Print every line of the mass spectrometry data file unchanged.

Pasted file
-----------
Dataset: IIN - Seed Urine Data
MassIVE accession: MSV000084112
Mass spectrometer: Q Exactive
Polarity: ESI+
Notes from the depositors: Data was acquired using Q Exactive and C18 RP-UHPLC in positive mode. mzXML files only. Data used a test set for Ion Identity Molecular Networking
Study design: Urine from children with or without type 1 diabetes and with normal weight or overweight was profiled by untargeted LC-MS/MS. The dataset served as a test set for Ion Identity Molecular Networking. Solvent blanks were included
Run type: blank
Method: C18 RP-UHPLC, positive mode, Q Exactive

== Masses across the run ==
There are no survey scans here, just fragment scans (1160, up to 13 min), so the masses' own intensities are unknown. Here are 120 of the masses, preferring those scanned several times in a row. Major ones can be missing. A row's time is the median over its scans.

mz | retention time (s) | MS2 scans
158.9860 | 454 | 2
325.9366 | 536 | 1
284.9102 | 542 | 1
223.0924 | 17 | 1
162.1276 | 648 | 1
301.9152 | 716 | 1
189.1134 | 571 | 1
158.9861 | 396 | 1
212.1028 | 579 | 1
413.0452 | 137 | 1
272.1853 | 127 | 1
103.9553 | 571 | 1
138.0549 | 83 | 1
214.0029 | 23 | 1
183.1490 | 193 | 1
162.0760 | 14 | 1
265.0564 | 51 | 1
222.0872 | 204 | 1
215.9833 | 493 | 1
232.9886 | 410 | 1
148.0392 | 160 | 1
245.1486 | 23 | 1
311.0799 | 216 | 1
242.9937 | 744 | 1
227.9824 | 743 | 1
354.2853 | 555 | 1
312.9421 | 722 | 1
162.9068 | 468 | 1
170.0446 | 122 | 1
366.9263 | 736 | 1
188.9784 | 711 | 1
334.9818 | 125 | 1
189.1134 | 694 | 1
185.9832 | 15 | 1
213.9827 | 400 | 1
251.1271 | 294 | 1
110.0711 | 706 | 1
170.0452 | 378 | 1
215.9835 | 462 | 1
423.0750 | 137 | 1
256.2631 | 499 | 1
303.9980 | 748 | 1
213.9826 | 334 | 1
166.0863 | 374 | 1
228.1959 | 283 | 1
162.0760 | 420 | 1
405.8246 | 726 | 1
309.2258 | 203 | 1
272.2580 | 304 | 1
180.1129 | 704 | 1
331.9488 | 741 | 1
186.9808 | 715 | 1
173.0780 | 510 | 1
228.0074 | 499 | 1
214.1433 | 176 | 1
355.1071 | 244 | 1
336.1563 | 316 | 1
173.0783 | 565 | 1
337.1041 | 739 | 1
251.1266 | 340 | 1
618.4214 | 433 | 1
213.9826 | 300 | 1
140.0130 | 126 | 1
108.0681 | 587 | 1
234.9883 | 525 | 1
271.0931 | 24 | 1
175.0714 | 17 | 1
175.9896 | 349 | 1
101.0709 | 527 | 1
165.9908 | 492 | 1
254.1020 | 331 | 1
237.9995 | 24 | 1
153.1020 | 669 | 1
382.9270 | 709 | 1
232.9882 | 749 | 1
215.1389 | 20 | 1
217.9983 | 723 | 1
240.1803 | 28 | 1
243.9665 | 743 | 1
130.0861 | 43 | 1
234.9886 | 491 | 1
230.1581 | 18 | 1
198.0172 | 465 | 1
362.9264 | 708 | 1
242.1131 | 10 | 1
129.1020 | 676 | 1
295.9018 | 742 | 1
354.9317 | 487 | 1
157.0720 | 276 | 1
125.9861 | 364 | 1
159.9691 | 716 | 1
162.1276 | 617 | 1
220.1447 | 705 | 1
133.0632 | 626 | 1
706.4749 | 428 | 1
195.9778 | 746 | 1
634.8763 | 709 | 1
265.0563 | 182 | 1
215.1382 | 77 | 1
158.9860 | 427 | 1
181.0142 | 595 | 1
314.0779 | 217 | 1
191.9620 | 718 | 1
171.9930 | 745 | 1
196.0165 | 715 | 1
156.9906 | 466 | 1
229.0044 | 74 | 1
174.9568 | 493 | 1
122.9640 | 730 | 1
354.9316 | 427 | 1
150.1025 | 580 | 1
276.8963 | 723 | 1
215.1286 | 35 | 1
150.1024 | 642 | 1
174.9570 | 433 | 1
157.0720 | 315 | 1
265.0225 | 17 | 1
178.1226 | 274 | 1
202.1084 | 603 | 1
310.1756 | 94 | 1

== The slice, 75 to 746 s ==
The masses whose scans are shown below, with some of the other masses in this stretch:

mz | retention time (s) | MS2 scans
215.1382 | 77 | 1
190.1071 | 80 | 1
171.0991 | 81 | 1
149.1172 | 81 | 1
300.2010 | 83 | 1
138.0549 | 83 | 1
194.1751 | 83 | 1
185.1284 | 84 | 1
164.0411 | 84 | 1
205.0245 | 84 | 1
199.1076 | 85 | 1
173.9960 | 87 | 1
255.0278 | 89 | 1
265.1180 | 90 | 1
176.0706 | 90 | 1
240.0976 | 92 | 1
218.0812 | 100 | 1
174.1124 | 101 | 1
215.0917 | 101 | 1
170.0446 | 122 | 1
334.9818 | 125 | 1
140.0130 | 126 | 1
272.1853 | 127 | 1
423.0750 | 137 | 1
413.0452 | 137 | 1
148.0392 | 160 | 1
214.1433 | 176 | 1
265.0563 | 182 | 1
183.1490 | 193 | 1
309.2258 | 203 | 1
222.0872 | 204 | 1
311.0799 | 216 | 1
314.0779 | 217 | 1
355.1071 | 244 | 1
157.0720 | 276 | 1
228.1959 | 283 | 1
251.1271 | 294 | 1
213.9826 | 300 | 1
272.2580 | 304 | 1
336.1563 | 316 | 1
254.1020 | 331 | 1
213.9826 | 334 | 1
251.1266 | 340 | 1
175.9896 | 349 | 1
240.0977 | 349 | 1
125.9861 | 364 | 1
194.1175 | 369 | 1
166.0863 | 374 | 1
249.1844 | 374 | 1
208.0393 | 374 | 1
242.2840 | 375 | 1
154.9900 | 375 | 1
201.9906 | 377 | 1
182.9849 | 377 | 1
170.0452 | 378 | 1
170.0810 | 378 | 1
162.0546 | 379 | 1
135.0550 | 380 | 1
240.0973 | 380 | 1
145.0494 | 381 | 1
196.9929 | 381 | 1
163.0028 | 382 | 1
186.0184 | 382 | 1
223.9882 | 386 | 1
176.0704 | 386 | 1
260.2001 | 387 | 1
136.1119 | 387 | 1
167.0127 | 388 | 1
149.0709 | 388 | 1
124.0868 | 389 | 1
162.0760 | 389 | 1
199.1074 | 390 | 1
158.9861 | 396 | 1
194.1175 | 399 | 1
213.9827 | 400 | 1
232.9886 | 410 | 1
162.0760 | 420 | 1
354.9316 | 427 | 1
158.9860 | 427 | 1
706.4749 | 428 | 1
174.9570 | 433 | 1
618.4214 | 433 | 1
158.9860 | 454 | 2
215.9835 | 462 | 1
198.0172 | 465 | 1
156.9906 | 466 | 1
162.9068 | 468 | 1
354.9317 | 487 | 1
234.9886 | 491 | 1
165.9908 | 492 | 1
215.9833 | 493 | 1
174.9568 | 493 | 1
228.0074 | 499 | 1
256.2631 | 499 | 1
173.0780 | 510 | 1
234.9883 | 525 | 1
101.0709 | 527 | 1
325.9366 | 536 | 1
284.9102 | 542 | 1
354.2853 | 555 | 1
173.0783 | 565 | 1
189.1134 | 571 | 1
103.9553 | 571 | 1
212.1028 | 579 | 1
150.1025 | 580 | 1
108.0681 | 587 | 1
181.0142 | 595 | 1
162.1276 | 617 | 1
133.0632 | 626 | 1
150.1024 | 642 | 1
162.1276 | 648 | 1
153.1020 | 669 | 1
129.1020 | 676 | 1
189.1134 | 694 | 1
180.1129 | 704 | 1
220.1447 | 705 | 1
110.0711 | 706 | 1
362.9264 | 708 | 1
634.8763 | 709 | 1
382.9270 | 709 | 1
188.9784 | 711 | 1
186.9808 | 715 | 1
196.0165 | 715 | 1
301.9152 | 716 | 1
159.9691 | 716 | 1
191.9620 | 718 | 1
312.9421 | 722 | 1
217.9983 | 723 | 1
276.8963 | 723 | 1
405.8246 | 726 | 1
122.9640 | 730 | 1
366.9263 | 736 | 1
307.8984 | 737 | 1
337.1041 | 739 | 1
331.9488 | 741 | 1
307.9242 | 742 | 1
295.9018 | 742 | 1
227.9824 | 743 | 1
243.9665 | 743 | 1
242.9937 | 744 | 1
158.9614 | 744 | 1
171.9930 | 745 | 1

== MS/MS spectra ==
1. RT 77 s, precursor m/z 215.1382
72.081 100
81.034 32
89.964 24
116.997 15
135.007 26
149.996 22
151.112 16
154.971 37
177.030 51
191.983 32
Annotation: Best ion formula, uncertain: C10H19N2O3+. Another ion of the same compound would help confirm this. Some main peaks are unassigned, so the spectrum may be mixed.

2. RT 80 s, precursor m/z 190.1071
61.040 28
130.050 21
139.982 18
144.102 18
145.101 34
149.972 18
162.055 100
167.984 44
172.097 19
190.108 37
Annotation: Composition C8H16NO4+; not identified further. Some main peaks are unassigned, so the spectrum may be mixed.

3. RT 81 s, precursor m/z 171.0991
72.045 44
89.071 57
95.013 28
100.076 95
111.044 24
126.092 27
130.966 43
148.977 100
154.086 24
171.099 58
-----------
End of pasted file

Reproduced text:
Dataset: IIN - Seed Urine Data
MassIVE accession: MSV000084112
Mass spectrometer: Q Exactive
Polarity: ESI+
Notes from the depositors: Data was acquired using Q Exactive and C18 RP-UHPLC in positive mode. mzXML files only. Data used a test set for Ion Identity Molecular Networking
Study design: Urine from children with or without type 1 diabetes and with normal weight or overweight was profiled by untargeted LC-MS/MS. The dataset served as a test set for Ion Identity Molecular Networking. Solvent blanks were included
Run type: blank
Method: C18 RP-UHPLC, positive mode, Q Exactive

== Masses across the run ==
There are no survey scans here, just fragment scans (1160, up to 13 min), so the masses' own intensities are unknown. Here are 120 of the masses, preferring those scanned several times in a row. Major ones can be missing. A row's time is the median over its scans.

mz | retention time (s) | MS2 scans
158.9860 | 454 | 2
325.9366 | 536 | 1
284.9102 | 542 | 1
223.0924 | 17 | 1
162.1276 | 648 | 1
301.9152 | 716 | 1
189.1134 | 571 | 1
158.9861 | 396 | 1
212.1028 | 579 | 1
413.0452 | 137 | 1
272.1853 | 127 | 1
103.9553 | 571 | 1
138.0549 | 83 | 1
214.0029 | 23 | 1
183.1490 | 193 | 1
162.0760 | 14 | 1
265.0564 | 51 | 1
222.0872 | 204 | 1
215.9833 | 493 | 1
232.9886 | 410 | 1
148.0392 | 160 | 1
245.1486 | 23 | 1
311.0799 | 216 | 1
242.9937 | 744 | 1
227.9824 | 743 | 1
354.2853 | 555 | 1
312.9421 | 722 | 1
162.9068 | 468 | 1
170.0446 | 122 | 1
366.9263 | 736 | 1
188.9784 | 711 | 1
334.9818 | 125 | 1
189.1134 | 694 | 1
185.9832 | 15 | 1
213.9827 | 400 | 1
251.1271 | 294 | 1
110.0711 | 706 | 1
170.0452 | 378 | 1
215.9835 | 462 | 1
423.0750 | 137 | 1
256.2631 | 499 | 1
303.9980 | 748 | 1
213.9826 | 334 | 1
166.0863 | 374 | 1
228.1959 | 283 | 1
162.0760 | 420 | 1
405.8246 | 726 | 1
309.2258 | 203 | 1
272.2580 | 304 | 1
180.1129 | 704 | 1
331.9488 | 741 | 1
186.9808 | 715 | 1
173.0780 | 510 | 1
228.0074 | 499 | 1
214.1433 | 176 | 1
355.1071 | 244 | 1
336.1563 | 316 | 1
173.0783 | 565 | 1
337.1041 | 739 | 1
251.1266 | 340 | 1
618.4214 | 433 | 1
213.9826 | 300 | 1
140.0130 | 126 | 1
108.0681 | 587 | 1
234.9883 | 525 | 1
271.0931 | 24 | 1
175.0714 | 17 | 1
175.9896 | 349 | 1
101.0709 | 527 | 1
165.9908 | 492 | 1
254.1020 | 331 | 1
237.9995 | 24 | 1
153.1020 | 669 | 1
382.9270 | 709 | 1
232.9882 | 749 | 1
215.1389 | 20 | 1
217.9983 | 723 | 1
240.1803 | 28 | 1
243.9665 | 743 | 1
130.0861 | 43 | 1
234.9886 | 491 | 1
230.1581 | 18 | 1
198.0172 | 465 | 1
362.9264 | 708 | 1
242.1131 | 10 | 1
129.1020 | 676 | 1
295.9018 | 742 | 1
354.9317 | 487 | 1
157.0720 | 276 | 1
125.9861 | 364 | 1
159.9691 | 716 | 1
162.1276 | 617 | 1
220.1447 | 705 | 1
133.0632 | 626 | 1
706.4749 | 428 | 1
195.9778 | 746 | 1
634.8763 | 709 | 1
265.0563 | 182 | 1
215.1382 | 77 | 1
158.9860 | 427 | 1
181.0142 | 595 | 1
314.0779 | 217 | 1
191.9620 | 718 | 1
171.9930 | 745 | 1
196.0165 | 715 | 1
156.9906 | 466 | 1
229.0044 | 74 | 1
174.9568 | 493 | 1
122.9640 | 730 | 1
354.9316 | 427 | 1
150.1025 | 580 | 1
276.8963 | 723 | 1
215.1286 | 35 | 1
150.1024 | 642 | 1
174.9570 | 433 | 1
157.0720 | 315 | 1
265.0225 | 17 | 1
178.1226 | 274 | 1
202.1084 | 603 | 1
310.1756 | 94 | 1

== The slice, 75 to 746 s ==
The masses whose scans are shown below, with some of the other masses in this stretch:

mz | retention time (s) | MS2 scans
215.1382 | 77 | 1
190.1071 | 80 | 1
171.0991 | 81 | 1
149.1172 | 81 | 1
300.2010 | 83 | 1
138.0549 | 83 | 1
194.1751 | 83 | 1
185.1284 | 84 | 1
164.0411 | 84 | 1
205.0245 | 84 | 1
199.1076 | 85 | 1
173.9960 | 87 | 1
255.0278 | 89 | 1
265.1180 | 90 | 1
176.0706 | 90 | 1
240.0976 | 92 | 1
218.0812 | 100 | 1
174.1124 | 101 | 1
215.0917 | 101 | 1
170.0446 | 122 | 1
334.9818 | 125 | 1
140.0130 | 126 | 1
272.1853 | 127 | 1
423.0750 | 137 | 1
413.0452 | 137 | 1
148.0392 | 160 | 1
214.1433 | 176 | 1
265.0563 | 182 | 1
183.1490 | 193 | 1
309.2258 | 203 | 1
222.0872 | 204 | 1
311.0799 | 216 | 1
314.0779 | 217 | 1
355.1071 | 244 | 1
157.0720 | 276 | 1
228.1959 | 283 | 1
251.1271 | 294 | 1
213.9826 | 300 | 1
272.2580 | 304 | 1
336.1563 | 316 | 1
254.1020 | 331 | 1
213.9826 | 334 | 1
251.1266 | 340 | 1
175.9896 | 349 | 1
240.0977 | 349 | 1
125.9861 | 364 | 1
194.1175 | 369 | 1
166.0863 | 374 | 1
249.1844 | 374 | 1
208.0393 | 374 | 1
242.2840 | 375 | 1
154.9900 | 375 | 1
201.9906 | 377 | 1
182.9849 | 377 | 1
170.0452 | 378 | 1
170.0810 | 378 | 1
162.0546 | 379 | 1
135.0550 | 380 | 1
240.0973 | 380 | 1
145.0494 | 381 | 1
196.9929 | 381 | 1
163.0028 | 382 | 1
186.0184 | 382 | 1
223.9882 | 386 | 1
176.0704 | 386 | 1
260.2001 | 387 | 1
136.1119 | 387 | 1
167.0127 | 388 | 1
149.0709 | 388 | 1
124.0868 | 389 | 1
162.0760 | 389 | 1
199.1074 | 390 | 1
158.9861 | 396 | 1
194.1175 | 399 | 1
213.9827 | 400 | 1
232.9886 | 410 | 1
162.0760 | 420 | 1
354.9316 | 427 | 1
158.9860 | 427 | 1
706.4749 | 428 | 1
174.9570 | 433 | 1
618.4214 | 433 | 1
158.9860 | 454 | 2
215.9835 | 462 | 1
198.0172 | 465 | 1
156.9906 | 466 | 1
162.9068 | 468 | 1
354.9317 | 487 | 1
234.9886 | 491 | 1
165.9908 | 492 | 1
215.9833 | 493 | 1
174.9568 | 493 | 1
228.0074 | 499 | 1
256.2631 | 499 | 1
173.0780 | 510 | 1
234.9883 | 525 | 1
101.0709 | 527 | 1
325.9366 | 536 | 1
284.9102 | 542 | 1
354.2853 | 555 | 1
173.0783 | 565 | 1
189.1134 | 571 | 1
103.9553 | 571 | 1
212.1028 | 579 | 1
150.1025 | 580 | 1
108.0681 | 587 | 1
181.0142 | 595 | 1
162.1276 | 617 | 1
133.0632 | 626 | 1
150.1024 | 642 | 1
162.1276 | 648 | 1
153.1020 | 669 | 1
129.1020 | 676 | 1
189.1134 | 694 | 1
180.1129 | 704 | 1
220.1447 | 705 | 1
110.0711 | 706 | 1
362.9264 | 708 | 1
634.8763 | 709 | 1
382.9270 | 709 | 1
188.9784 | 711 | 1
186.9808 | 715 | 1
196.0165 | 715 | 1
301.9152 | 716 | 1
159.9691 | 716 | 1
191.9620 | 718 | 1
312.9421 | 722 | 1
217.9983 | 723 | 1
276.8963 | 723 | 1
405.8246 | 726 | 1
122.9640 | 730 | 1
366.9263 | 736 | 1
307.8984 | 737 | 1
337.1041 | 739 | 1
331.9488 | 741 | 1
307.9242 | 742 | 1
295.9018 | 742 | 1
227.9824 | 743 | 1
243.9665 | 743 | 1
242.9937 | 744 | 1
158.9614 | 744 | 1
171.9930 | 745 | 1

== MS/MS spectra ==
1. RT 77 s, precursor m/z 215.1382
72.081 100
81.034 32
89.964 24
116.997 15
135.007 26
149.996 22
151.112 16
154.971 37
177.030 51
191.983 32
Annotation: Best ion formula, uncertain: C10H19N2O3+. Another ion of the same compound would help confirm this. Some main peaks are unassigned, so the spectrum may be mixed.

2. RT 80 s, precursor m/z 190.1071
61.040 28
130.050 21
139.982 18
144.102 18
145.101 34
149.972 18
162.055 100
167.984 44
172.097 19
190.108 37
Annotation: Composition C8H16NO4+; not identified further. Some main peaks are unassigned, so the spectrum may be mixed.

3. RT 81 s, precursor m/z 171.0991
72.045 44
89.071 57
95.013 28
100.076 95
111.044 24
126.092 27
130.966 43
148.977 100
154.086 24
171.099 58